Mitchell’s Ford – June 18, 1861

On July 18 at 11 a.m., a Union reconnaissance force near Mitchell’s Ford and Blackburn’s Ford under Brig. Gen. Daniel Tyler encountered the brigade of Confederate Brig. Gen. James Longstreet while attempting to locate the left flank of the Confederate army. Longstreet was soon reinforced by the brigade under Col. Jubal Early. The combined forces of Longstreet and Early forced a federal retreat depriving Union commander Brig. Gen. Irvin McDowell of the intelligence he sought in planning his attack against the Southern army.

Daniel and Pressley Boyd were a part of this action. Their 7th South Carolina Volunteer Infantry, as part of the brigade of Brig. Gen. Milledge Luke Bonham first came in sight of the enemy near Fairfax Court House and the men fully expected to do battle there. Only the officers knew that Brig. General P. G. T. Beauregard had no intention of engaging the enemy on that ground, so when the federals approached, Bonham gave the order to retire.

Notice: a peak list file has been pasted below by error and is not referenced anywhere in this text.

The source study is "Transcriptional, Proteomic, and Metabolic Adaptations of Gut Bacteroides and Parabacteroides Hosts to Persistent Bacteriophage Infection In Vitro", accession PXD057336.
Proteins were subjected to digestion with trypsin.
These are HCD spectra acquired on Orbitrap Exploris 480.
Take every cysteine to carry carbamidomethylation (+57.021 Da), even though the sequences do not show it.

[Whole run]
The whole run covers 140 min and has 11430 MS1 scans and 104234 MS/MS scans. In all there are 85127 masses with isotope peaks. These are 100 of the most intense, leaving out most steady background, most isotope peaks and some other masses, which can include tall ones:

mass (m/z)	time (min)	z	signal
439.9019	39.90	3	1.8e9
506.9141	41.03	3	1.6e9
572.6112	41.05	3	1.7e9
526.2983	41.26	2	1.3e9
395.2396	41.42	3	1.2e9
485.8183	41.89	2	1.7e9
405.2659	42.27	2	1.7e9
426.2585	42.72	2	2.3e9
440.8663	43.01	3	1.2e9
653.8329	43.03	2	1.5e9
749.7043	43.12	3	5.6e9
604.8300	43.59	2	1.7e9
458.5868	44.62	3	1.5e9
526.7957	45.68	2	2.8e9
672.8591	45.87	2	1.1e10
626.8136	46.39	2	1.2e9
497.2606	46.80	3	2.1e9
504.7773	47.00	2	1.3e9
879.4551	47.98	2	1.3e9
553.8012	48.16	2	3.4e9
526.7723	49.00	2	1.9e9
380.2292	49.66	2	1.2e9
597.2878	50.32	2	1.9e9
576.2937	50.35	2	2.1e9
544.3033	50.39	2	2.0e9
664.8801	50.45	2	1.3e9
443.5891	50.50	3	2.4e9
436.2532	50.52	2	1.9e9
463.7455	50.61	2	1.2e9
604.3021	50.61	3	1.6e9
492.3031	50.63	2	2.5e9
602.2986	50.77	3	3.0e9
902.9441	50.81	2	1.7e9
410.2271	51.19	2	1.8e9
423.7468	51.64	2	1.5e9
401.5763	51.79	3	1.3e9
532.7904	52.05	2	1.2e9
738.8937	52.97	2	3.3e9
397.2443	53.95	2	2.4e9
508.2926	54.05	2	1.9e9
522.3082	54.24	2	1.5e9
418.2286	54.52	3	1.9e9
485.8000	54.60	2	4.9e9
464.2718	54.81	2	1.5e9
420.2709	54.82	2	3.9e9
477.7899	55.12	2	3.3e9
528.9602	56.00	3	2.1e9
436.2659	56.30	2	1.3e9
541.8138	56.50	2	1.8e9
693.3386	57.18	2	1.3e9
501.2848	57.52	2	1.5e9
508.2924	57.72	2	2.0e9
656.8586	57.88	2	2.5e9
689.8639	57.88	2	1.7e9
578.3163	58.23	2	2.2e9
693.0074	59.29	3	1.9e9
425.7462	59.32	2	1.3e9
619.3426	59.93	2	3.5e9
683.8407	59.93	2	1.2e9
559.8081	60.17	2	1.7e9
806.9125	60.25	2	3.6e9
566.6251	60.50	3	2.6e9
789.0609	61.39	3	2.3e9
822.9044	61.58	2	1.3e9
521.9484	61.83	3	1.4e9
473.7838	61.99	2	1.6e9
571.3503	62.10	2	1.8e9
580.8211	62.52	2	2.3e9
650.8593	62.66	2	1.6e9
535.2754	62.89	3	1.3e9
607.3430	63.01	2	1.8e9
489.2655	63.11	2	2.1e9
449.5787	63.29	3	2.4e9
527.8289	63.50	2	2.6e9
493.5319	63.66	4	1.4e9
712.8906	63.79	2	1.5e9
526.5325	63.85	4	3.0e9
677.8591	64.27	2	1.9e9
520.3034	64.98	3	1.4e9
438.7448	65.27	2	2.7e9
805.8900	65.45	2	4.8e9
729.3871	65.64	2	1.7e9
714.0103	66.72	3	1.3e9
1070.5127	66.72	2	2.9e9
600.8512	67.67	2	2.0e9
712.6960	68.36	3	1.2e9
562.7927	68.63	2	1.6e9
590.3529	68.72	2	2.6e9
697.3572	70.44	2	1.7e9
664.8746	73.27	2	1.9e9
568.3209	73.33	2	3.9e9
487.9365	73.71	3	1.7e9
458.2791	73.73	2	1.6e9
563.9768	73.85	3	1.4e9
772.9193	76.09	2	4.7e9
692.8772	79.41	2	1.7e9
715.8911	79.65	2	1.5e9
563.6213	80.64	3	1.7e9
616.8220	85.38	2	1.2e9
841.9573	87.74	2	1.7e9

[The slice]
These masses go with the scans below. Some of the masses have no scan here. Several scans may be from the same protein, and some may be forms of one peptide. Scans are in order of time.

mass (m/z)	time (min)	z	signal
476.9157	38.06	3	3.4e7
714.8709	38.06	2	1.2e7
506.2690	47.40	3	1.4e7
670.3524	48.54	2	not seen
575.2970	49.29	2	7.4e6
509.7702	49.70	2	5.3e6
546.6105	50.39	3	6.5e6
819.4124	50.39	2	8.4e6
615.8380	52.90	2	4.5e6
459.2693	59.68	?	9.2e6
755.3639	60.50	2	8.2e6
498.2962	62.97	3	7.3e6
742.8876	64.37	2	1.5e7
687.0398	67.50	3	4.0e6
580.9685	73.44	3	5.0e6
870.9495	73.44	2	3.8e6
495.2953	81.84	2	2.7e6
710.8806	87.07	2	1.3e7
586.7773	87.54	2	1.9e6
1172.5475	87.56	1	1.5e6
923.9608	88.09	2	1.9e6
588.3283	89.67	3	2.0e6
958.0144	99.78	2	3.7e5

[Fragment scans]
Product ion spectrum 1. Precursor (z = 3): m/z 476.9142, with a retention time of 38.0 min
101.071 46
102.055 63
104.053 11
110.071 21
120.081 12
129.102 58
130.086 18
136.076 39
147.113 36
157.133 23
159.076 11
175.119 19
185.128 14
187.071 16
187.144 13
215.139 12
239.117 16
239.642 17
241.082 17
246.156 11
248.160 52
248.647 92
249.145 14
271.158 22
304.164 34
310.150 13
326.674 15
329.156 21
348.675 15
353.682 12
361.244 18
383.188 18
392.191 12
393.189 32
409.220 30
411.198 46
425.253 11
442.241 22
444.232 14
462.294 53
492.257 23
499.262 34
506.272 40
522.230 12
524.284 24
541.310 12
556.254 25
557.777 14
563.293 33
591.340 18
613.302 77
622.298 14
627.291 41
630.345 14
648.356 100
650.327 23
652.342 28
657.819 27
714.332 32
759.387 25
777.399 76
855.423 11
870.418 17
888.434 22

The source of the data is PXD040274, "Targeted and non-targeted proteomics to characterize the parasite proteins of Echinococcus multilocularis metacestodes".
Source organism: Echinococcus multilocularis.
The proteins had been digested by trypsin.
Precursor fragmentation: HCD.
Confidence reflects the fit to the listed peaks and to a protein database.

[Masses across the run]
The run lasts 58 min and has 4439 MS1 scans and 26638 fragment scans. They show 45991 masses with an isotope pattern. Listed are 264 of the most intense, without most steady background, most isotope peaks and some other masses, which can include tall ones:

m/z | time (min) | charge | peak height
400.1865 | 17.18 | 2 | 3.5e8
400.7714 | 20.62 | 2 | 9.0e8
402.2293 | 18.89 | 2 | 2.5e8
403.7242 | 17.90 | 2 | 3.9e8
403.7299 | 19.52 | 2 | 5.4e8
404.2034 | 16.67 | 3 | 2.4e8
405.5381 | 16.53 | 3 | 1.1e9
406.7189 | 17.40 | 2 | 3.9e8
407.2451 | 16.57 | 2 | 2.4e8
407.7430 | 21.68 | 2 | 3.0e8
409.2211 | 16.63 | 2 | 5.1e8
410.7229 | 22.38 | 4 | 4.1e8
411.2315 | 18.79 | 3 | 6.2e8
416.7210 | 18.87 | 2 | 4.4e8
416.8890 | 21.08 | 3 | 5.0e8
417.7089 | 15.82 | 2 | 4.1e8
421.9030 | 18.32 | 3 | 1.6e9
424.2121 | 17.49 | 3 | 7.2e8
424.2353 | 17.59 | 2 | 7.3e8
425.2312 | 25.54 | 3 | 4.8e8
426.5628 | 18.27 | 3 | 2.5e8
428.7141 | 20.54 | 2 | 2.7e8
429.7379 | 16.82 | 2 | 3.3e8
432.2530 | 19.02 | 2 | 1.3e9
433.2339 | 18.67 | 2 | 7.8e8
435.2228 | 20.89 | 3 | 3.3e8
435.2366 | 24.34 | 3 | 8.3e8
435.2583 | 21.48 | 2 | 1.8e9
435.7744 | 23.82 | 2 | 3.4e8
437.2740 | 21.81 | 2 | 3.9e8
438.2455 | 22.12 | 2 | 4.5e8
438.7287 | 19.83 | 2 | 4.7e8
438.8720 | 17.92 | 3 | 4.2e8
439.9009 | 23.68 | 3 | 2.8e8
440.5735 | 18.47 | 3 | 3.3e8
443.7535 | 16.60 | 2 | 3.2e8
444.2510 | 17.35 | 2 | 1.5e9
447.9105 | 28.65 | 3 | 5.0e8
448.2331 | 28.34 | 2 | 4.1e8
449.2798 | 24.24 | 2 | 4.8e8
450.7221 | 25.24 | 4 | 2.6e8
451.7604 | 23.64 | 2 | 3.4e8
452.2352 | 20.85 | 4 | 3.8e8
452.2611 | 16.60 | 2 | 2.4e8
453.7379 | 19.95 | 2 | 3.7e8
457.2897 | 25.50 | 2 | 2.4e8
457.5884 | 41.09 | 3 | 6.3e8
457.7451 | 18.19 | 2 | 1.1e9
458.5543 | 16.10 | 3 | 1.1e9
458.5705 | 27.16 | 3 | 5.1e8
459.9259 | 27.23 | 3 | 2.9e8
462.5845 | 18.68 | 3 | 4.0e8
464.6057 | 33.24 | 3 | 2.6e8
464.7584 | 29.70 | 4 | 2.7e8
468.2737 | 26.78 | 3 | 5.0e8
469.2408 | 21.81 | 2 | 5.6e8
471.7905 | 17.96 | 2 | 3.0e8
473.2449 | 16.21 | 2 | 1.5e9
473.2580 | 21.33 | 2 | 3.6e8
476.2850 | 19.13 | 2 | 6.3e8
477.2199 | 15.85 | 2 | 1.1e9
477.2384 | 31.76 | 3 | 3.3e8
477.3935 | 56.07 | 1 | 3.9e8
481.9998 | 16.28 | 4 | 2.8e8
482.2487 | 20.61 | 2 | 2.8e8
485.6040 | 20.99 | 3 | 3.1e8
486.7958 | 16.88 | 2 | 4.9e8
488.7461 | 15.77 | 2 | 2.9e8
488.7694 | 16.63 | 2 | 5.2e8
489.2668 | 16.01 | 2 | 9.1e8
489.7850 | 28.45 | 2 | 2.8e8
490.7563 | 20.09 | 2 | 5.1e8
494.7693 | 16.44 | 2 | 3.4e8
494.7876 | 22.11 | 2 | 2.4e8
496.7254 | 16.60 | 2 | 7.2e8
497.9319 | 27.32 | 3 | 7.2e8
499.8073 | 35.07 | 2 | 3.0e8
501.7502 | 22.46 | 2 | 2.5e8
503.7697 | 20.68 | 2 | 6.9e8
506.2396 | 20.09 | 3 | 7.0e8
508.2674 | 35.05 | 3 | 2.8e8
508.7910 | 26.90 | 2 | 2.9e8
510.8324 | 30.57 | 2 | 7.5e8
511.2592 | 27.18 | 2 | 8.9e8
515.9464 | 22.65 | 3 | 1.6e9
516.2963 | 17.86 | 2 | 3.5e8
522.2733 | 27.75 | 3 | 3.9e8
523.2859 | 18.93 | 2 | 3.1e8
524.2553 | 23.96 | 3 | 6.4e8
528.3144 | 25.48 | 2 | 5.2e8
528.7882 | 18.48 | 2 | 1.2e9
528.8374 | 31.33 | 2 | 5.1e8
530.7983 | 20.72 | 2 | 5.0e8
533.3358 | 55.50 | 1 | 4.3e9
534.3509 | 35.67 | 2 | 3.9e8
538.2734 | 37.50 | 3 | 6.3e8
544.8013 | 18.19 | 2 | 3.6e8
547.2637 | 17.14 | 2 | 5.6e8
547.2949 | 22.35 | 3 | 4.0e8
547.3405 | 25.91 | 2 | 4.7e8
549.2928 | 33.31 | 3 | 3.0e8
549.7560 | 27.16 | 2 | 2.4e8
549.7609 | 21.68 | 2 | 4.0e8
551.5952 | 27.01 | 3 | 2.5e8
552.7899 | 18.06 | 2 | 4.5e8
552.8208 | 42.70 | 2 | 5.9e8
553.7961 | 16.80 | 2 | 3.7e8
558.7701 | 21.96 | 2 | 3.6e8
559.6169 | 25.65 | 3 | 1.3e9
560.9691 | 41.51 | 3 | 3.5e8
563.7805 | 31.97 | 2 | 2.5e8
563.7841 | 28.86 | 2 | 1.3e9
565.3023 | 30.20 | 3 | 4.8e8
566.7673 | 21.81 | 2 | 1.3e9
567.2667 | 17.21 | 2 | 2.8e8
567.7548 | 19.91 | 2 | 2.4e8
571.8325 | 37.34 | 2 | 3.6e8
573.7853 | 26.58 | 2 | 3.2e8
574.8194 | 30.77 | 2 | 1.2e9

They believed that Union General Irvin McDowell was trying to cut them off from Manassas, so they withdrew toward Centreville. There they formed a line of battle and waited on the enemy. They slept with their arms until midnight at which point they continued their withdrawal. Major Emmet Seibels of the Seventh had this to say: “Who in that retreat can forget the dark & chilly night at Centreville, where we remained wearied & unrefreshed by even a draught of water, in battle array until One o’clock at night?”

It took four hours to cover the final four miles on the road along Bull Run Creek arriving at their destination at daylight. The men were unhappy about the retreat, but Gen. Beauregard accomplished his goal of instilling a false confidence in his enemy, setting the stage for what would take place three days latter at First Manassas.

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